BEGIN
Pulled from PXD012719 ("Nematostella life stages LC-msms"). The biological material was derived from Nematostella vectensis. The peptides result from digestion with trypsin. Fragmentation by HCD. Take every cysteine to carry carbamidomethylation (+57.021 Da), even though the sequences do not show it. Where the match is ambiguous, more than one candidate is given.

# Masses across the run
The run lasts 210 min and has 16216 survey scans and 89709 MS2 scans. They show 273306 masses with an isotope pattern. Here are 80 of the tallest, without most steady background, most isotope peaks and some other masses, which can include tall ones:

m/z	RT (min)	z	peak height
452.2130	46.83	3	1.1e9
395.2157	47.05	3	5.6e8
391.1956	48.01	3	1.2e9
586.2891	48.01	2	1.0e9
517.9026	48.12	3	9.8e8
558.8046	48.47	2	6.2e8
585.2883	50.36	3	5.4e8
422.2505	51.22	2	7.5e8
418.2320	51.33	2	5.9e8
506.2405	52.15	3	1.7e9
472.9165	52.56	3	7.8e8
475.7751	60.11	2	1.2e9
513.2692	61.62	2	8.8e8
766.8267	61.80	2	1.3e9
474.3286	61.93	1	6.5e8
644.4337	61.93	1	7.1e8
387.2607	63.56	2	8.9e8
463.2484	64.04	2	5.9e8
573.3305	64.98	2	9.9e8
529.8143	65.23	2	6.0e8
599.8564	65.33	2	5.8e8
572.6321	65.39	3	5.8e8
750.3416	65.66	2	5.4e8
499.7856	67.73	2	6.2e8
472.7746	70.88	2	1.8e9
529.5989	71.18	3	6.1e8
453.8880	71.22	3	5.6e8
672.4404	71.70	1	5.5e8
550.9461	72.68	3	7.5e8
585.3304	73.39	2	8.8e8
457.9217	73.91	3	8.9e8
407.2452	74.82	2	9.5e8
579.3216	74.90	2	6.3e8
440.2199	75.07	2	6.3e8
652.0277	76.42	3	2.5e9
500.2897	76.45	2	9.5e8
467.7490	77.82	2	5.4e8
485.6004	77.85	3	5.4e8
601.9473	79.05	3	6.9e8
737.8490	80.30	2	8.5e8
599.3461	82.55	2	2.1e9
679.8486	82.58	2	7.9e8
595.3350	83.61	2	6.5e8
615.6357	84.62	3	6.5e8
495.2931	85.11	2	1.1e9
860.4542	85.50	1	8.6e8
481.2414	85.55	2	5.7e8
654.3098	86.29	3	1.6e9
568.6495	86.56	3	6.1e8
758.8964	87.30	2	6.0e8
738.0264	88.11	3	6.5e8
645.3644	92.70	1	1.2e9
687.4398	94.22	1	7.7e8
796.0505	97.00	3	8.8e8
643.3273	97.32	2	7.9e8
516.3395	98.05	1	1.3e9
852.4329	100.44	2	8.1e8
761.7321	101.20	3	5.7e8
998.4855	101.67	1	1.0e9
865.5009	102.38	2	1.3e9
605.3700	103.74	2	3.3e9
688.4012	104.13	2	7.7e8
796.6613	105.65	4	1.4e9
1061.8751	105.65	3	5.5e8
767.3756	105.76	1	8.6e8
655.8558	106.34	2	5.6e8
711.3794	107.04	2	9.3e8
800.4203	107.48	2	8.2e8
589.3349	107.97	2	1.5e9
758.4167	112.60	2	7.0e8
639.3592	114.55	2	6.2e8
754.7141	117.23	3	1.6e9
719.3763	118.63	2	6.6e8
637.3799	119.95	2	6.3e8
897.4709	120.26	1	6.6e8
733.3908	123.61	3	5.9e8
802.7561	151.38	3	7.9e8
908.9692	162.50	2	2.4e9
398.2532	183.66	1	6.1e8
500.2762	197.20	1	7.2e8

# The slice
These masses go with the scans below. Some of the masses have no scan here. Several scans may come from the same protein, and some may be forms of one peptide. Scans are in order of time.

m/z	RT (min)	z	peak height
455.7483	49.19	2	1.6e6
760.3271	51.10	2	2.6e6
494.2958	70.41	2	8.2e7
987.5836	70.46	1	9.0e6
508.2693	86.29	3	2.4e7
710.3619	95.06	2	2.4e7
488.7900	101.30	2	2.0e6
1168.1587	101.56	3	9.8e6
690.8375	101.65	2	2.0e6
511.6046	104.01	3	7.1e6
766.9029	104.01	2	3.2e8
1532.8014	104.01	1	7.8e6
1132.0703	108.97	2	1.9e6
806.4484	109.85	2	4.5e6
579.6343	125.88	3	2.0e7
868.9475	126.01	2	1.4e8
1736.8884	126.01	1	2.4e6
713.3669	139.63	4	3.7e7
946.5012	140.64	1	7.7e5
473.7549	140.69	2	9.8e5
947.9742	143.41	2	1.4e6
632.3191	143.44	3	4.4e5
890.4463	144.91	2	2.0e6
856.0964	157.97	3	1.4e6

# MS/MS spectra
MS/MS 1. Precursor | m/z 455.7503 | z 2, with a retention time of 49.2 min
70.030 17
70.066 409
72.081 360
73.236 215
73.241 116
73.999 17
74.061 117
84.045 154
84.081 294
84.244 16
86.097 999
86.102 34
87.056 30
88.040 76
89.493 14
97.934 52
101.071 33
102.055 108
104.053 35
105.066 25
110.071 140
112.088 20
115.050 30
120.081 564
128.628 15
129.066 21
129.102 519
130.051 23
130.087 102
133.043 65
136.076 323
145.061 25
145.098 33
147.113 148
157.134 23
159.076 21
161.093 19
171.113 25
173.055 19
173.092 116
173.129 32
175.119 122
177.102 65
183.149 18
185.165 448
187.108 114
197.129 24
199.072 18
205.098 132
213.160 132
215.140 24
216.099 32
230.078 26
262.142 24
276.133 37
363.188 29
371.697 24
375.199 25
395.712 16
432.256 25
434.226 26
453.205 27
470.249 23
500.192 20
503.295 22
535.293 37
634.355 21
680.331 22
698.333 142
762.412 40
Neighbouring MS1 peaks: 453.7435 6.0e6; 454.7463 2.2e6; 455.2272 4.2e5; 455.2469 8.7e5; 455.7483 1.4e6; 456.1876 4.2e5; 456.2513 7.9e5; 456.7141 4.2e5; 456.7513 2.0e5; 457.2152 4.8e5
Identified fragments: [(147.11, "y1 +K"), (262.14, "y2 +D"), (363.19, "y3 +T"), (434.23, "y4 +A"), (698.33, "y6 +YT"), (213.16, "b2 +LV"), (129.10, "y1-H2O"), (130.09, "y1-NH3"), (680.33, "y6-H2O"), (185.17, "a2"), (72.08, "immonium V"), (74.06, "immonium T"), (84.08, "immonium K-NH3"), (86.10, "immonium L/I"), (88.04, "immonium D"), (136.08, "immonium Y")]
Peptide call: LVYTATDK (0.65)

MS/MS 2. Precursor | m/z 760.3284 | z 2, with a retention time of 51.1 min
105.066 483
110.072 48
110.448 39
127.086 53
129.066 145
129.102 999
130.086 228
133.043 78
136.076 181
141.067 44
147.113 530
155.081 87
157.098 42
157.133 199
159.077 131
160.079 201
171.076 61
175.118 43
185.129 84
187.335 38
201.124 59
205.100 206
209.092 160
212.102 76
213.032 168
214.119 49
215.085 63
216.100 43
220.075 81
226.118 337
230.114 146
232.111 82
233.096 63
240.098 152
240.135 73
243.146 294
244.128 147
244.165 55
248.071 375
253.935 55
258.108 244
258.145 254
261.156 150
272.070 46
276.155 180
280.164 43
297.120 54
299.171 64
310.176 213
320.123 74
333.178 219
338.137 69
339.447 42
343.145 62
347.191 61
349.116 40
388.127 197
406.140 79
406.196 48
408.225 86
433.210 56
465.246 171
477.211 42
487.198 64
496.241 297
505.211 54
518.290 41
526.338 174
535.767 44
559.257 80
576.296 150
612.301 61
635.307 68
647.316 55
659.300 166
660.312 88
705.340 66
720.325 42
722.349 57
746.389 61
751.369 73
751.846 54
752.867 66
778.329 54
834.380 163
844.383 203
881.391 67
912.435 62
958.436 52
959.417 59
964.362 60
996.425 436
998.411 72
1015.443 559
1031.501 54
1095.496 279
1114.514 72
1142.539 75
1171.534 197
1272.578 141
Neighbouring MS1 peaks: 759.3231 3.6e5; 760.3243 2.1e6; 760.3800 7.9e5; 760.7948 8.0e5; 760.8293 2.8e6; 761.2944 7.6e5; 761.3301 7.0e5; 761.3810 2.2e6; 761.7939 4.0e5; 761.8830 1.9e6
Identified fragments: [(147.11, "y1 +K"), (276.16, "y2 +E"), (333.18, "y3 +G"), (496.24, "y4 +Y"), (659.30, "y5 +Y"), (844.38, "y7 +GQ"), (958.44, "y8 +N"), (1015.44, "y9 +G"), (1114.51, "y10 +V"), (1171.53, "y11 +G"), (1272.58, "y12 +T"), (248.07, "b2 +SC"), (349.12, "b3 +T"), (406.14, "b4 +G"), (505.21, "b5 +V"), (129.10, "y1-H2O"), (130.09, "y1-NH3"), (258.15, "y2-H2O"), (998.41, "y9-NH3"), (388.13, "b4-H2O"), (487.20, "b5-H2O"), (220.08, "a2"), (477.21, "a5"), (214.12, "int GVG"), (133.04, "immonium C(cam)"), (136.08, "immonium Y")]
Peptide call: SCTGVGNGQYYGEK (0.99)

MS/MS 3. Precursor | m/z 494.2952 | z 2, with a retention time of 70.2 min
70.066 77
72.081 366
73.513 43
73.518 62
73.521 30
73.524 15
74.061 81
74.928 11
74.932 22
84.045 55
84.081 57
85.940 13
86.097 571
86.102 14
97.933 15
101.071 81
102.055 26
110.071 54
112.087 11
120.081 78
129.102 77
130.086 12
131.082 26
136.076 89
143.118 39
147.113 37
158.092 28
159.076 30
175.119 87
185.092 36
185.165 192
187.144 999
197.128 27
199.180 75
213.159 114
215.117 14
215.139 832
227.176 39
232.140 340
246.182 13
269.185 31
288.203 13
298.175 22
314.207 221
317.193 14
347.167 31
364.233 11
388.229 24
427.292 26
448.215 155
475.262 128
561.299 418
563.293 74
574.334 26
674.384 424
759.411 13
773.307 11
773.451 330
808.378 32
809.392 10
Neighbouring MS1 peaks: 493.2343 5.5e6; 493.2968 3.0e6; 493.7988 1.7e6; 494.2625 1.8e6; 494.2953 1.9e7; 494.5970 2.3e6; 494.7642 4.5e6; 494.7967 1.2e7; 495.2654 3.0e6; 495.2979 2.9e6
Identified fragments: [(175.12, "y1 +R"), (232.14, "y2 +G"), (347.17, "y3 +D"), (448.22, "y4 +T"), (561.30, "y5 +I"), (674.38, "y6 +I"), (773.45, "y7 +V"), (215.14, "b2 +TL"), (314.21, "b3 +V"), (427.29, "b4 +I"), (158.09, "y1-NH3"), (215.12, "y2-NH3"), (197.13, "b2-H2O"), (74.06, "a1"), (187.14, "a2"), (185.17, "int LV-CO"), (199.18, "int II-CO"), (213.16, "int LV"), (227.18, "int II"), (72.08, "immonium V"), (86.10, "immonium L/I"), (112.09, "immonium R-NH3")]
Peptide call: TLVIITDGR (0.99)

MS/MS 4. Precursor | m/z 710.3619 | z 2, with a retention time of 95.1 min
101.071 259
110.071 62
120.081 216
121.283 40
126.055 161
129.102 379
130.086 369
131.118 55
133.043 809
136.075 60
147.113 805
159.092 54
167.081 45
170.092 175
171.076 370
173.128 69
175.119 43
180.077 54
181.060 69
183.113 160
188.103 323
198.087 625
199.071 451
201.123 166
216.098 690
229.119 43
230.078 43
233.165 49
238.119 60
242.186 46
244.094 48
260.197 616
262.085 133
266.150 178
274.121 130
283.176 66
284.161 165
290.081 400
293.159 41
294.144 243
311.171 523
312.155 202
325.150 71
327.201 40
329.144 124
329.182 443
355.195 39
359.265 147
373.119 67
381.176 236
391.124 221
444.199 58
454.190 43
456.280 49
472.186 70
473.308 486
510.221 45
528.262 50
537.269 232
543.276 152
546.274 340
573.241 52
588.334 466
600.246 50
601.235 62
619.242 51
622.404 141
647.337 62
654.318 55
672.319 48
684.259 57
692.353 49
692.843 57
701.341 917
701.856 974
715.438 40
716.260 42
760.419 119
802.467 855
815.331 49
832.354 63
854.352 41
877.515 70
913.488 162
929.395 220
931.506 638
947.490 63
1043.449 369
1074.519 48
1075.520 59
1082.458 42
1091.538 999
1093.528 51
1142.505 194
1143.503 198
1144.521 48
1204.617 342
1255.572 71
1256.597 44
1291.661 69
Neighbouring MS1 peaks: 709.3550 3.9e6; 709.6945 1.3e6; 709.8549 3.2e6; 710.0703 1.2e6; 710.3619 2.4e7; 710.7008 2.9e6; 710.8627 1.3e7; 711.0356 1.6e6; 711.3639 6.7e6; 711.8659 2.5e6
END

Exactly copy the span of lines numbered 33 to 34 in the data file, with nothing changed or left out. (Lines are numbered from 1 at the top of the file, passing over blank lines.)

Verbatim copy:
550.9461	72.68	3	7.5e8
585.3304	73.39	2	8.8e8